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Bash Job Control

September 24th, 2009 subogero

Having already explored theĀ  possibilities of starting parallel processes using the Gnome window-manager, as described on my go page, it was high time to immerse myself, being the keyboard-addicted geek that I am, into doing the same by using just a simple terminal.

But what’s the point? In my case, it was a commit process with a revision-control system called foo. The commit is done with a script, and I wanted to make sure the project compiles OK before the actual commit.

This involves two quite long processes, which could nicely run parallel, one is composing the commit-message with an editor, and the other is the compilation. We shall go on with the commit after BOTH are finished. Oh, I nearly forgot, the commit shall be canceled, if the compilation fails!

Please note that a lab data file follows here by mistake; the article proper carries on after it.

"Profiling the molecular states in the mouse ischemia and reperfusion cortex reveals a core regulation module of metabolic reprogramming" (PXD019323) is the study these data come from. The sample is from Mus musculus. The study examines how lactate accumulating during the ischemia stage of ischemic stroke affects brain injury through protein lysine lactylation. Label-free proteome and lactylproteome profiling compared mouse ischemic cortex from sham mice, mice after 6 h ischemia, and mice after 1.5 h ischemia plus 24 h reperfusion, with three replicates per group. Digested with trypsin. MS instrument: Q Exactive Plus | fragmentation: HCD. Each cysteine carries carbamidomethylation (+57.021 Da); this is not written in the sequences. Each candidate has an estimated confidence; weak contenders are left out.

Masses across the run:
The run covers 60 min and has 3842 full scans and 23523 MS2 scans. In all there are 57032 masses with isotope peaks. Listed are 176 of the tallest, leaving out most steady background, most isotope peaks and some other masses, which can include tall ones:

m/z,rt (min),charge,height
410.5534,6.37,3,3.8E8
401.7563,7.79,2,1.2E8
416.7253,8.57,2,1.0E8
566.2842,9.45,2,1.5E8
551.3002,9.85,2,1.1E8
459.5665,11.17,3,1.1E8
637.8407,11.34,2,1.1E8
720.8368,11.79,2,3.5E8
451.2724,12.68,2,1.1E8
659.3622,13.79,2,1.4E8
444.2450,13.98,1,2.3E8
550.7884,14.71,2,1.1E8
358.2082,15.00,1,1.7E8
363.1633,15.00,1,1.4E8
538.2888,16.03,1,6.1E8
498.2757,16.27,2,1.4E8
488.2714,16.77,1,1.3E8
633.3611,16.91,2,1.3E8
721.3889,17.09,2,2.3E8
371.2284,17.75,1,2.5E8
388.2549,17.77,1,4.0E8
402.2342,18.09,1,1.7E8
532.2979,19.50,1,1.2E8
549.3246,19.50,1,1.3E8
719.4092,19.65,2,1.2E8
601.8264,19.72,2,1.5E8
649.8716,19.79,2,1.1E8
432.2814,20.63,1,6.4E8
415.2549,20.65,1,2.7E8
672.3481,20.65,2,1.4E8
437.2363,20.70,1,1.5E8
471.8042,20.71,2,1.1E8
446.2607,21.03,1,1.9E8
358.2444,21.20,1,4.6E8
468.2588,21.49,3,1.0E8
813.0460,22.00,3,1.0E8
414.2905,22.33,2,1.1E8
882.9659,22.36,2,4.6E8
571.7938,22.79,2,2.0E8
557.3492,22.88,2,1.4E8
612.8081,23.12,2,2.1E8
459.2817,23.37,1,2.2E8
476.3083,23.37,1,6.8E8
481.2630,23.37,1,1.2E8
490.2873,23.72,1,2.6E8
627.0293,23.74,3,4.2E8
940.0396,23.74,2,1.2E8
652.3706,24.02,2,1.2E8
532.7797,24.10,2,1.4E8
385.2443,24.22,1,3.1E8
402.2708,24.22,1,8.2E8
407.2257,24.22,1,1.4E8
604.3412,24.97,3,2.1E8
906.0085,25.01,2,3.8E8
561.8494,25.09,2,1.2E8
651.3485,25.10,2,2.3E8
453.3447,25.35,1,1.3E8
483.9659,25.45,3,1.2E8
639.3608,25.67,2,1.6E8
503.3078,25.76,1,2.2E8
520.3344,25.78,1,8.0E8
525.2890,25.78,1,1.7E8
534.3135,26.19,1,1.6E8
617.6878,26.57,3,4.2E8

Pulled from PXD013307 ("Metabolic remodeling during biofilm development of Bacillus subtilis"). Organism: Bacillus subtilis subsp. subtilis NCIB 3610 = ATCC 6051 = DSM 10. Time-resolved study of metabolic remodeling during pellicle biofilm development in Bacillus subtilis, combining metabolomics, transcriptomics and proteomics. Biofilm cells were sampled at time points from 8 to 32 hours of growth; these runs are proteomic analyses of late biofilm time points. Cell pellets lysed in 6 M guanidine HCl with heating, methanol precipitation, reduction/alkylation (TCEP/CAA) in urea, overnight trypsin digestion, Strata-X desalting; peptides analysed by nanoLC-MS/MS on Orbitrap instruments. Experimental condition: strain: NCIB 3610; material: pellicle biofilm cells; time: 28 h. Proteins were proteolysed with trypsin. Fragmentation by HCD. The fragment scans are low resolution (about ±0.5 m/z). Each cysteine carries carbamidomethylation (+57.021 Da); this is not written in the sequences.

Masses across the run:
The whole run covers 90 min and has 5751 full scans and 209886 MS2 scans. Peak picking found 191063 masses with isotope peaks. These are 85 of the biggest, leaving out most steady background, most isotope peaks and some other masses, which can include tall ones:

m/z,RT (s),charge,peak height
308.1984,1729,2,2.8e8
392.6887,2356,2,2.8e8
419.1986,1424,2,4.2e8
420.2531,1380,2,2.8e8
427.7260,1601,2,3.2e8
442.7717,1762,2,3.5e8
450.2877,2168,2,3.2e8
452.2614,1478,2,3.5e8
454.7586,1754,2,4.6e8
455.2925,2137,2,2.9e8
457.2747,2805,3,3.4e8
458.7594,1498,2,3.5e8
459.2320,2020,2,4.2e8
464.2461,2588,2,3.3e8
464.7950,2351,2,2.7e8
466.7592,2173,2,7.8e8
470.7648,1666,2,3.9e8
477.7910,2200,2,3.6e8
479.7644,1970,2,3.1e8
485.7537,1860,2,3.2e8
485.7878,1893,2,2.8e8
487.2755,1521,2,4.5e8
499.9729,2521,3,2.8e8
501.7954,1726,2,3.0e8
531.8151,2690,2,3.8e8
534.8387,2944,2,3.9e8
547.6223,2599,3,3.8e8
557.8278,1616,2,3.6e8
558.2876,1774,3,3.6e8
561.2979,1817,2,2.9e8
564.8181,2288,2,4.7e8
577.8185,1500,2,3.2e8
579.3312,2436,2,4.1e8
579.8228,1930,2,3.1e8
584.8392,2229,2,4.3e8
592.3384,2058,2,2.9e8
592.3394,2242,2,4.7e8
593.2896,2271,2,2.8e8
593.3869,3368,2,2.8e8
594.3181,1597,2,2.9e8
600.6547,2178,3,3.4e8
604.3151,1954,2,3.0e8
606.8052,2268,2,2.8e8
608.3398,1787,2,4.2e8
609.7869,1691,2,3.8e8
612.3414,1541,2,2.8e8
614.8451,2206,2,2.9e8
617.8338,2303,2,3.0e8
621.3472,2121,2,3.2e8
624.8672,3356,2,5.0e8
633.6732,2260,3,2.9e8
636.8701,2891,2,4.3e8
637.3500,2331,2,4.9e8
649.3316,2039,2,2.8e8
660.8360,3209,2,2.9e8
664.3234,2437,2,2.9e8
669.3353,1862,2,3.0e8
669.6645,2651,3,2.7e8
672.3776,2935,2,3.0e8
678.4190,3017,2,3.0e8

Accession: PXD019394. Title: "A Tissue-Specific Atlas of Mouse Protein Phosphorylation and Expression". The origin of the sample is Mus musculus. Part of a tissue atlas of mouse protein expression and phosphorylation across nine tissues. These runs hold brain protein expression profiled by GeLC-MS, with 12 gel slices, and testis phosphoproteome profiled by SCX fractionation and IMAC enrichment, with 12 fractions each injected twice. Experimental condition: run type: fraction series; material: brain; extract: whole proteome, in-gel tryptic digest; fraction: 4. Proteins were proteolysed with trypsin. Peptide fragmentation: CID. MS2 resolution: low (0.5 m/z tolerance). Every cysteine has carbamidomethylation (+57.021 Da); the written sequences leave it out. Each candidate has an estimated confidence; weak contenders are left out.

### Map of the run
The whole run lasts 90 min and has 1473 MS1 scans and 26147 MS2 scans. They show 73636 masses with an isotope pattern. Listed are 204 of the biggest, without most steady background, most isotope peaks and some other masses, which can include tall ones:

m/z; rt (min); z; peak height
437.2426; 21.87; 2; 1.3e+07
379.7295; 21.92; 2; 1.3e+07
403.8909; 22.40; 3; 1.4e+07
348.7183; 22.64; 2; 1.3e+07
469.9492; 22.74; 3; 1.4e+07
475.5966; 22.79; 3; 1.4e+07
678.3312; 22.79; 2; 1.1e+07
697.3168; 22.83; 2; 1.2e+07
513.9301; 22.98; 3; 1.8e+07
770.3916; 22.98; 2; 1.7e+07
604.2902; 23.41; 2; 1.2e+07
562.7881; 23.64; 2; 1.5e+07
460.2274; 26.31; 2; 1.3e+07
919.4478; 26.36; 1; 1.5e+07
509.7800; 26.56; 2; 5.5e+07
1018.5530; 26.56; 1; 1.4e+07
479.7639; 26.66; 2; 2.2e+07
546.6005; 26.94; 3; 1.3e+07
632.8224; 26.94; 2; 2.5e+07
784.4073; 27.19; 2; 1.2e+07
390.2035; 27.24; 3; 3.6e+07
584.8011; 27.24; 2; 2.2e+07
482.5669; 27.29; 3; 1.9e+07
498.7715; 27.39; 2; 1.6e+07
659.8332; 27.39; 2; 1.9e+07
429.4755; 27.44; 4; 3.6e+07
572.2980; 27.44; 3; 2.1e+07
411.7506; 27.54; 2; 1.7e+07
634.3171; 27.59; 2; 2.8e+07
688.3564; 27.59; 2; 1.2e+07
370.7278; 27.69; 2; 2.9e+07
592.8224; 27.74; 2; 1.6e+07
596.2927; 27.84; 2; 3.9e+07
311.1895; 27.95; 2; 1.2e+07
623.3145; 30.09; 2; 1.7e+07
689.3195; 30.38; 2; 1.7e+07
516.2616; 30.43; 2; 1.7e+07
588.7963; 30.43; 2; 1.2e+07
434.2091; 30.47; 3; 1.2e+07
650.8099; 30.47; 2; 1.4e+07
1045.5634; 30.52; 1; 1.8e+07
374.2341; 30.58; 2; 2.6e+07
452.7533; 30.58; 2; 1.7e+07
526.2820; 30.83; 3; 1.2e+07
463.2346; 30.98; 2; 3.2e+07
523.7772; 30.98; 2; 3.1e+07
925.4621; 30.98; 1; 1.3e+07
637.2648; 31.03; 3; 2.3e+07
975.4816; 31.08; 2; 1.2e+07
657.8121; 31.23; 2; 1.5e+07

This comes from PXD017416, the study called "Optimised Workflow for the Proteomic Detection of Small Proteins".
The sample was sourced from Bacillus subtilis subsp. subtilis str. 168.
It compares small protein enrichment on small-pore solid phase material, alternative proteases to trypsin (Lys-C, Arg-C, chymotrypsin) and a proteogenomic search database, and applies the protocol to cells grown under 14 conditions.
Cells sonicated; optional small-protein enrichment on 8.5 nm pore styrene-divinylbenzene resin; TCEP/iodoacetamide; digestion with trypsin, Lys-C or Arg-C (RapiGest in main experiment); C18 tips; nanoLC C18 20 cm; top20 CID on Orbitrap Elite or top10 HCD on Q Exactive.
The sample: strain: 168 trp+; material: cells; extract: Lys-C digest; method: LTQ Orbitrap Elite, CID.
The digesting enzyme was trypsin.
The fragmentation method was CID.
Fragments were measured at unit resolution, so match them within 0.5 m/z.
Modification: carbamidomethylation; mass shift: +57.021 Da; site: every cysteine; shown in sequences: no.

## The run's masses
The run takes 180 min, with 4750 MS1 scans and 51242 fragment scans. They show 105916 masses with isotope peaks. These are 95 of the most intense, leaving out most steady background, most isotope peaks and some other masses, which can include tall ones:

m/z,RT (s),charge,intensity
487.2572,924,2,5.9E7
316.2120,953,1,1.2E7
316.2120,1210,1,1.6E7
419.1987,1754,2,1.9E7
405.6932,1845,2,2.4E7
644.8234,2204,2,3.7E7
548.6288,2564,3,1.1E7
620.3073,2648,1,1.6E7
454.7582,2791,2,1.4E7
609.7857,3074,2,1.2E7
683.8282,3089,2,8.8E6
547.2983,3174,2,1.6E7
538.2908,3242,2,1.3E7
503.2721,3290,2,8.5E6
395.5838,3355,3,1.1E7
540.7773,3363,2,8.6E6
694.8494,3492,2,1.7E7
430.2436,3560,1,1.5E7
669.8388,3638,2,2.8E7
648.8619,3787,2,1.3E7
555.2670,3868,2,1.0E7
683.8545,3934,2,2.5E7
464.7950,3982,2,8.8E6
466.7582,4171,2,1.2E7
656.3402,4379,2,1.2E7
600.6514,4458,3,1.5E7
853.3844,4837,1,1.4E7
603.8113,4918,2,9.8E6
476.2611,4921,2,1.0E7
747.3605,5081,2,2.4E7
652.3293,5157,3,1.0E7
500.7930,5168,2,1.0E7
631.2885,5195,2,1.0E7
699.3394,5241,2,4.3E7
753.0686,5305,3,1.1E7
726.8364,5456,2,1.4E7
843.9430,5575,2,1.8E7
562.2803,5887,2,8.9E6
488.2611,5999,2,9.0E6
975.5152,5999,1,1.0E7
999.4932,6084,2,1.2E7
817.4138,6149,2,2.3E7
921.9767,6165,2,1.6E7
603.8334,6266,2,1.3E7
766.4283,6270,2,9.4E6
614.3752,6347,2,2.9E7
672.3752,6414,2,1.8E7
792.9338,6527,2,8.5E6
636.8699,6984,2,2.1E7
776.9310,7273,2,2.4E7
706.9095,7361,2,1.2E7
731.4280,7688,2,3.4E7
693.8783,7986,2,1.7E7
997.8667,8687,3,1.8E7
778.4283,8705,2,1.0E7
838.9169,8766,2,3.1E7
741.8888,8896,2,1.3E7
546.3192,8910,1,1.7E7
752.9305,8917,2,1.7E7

I studied bash job-control a bit and then:

# The '&' character runs the command in the background
# which in turn becomes job number 1, later referred to as %1.
make &

# Compose the commit-message in the foreground
foo-status > CommitMessage
mcedit CommitMessage

# Wait for the make (job 1, alias %1) to complete,
# check its exit status and abort if it's failed.
# The 'wait' command's exit status is the same as the job's we wait for
wait %1
if [ $? -ne 0 ]; then exit 1; fi

# Do the commit
foo-commit --message=CommitMessage
rm CommitMessage

Try this with batch-files on Windows. Actually, you can do it with Cygwin. I’m sure Richard Stallman calls this platform GNU/Windows.

Bash is cool. Bourne Again Shell for Born Again Christians, that’s what I always say. Or as Master Foo put it once:

“There is more Unix-nature in one line of shell script than there is in ten thousand lines of C.”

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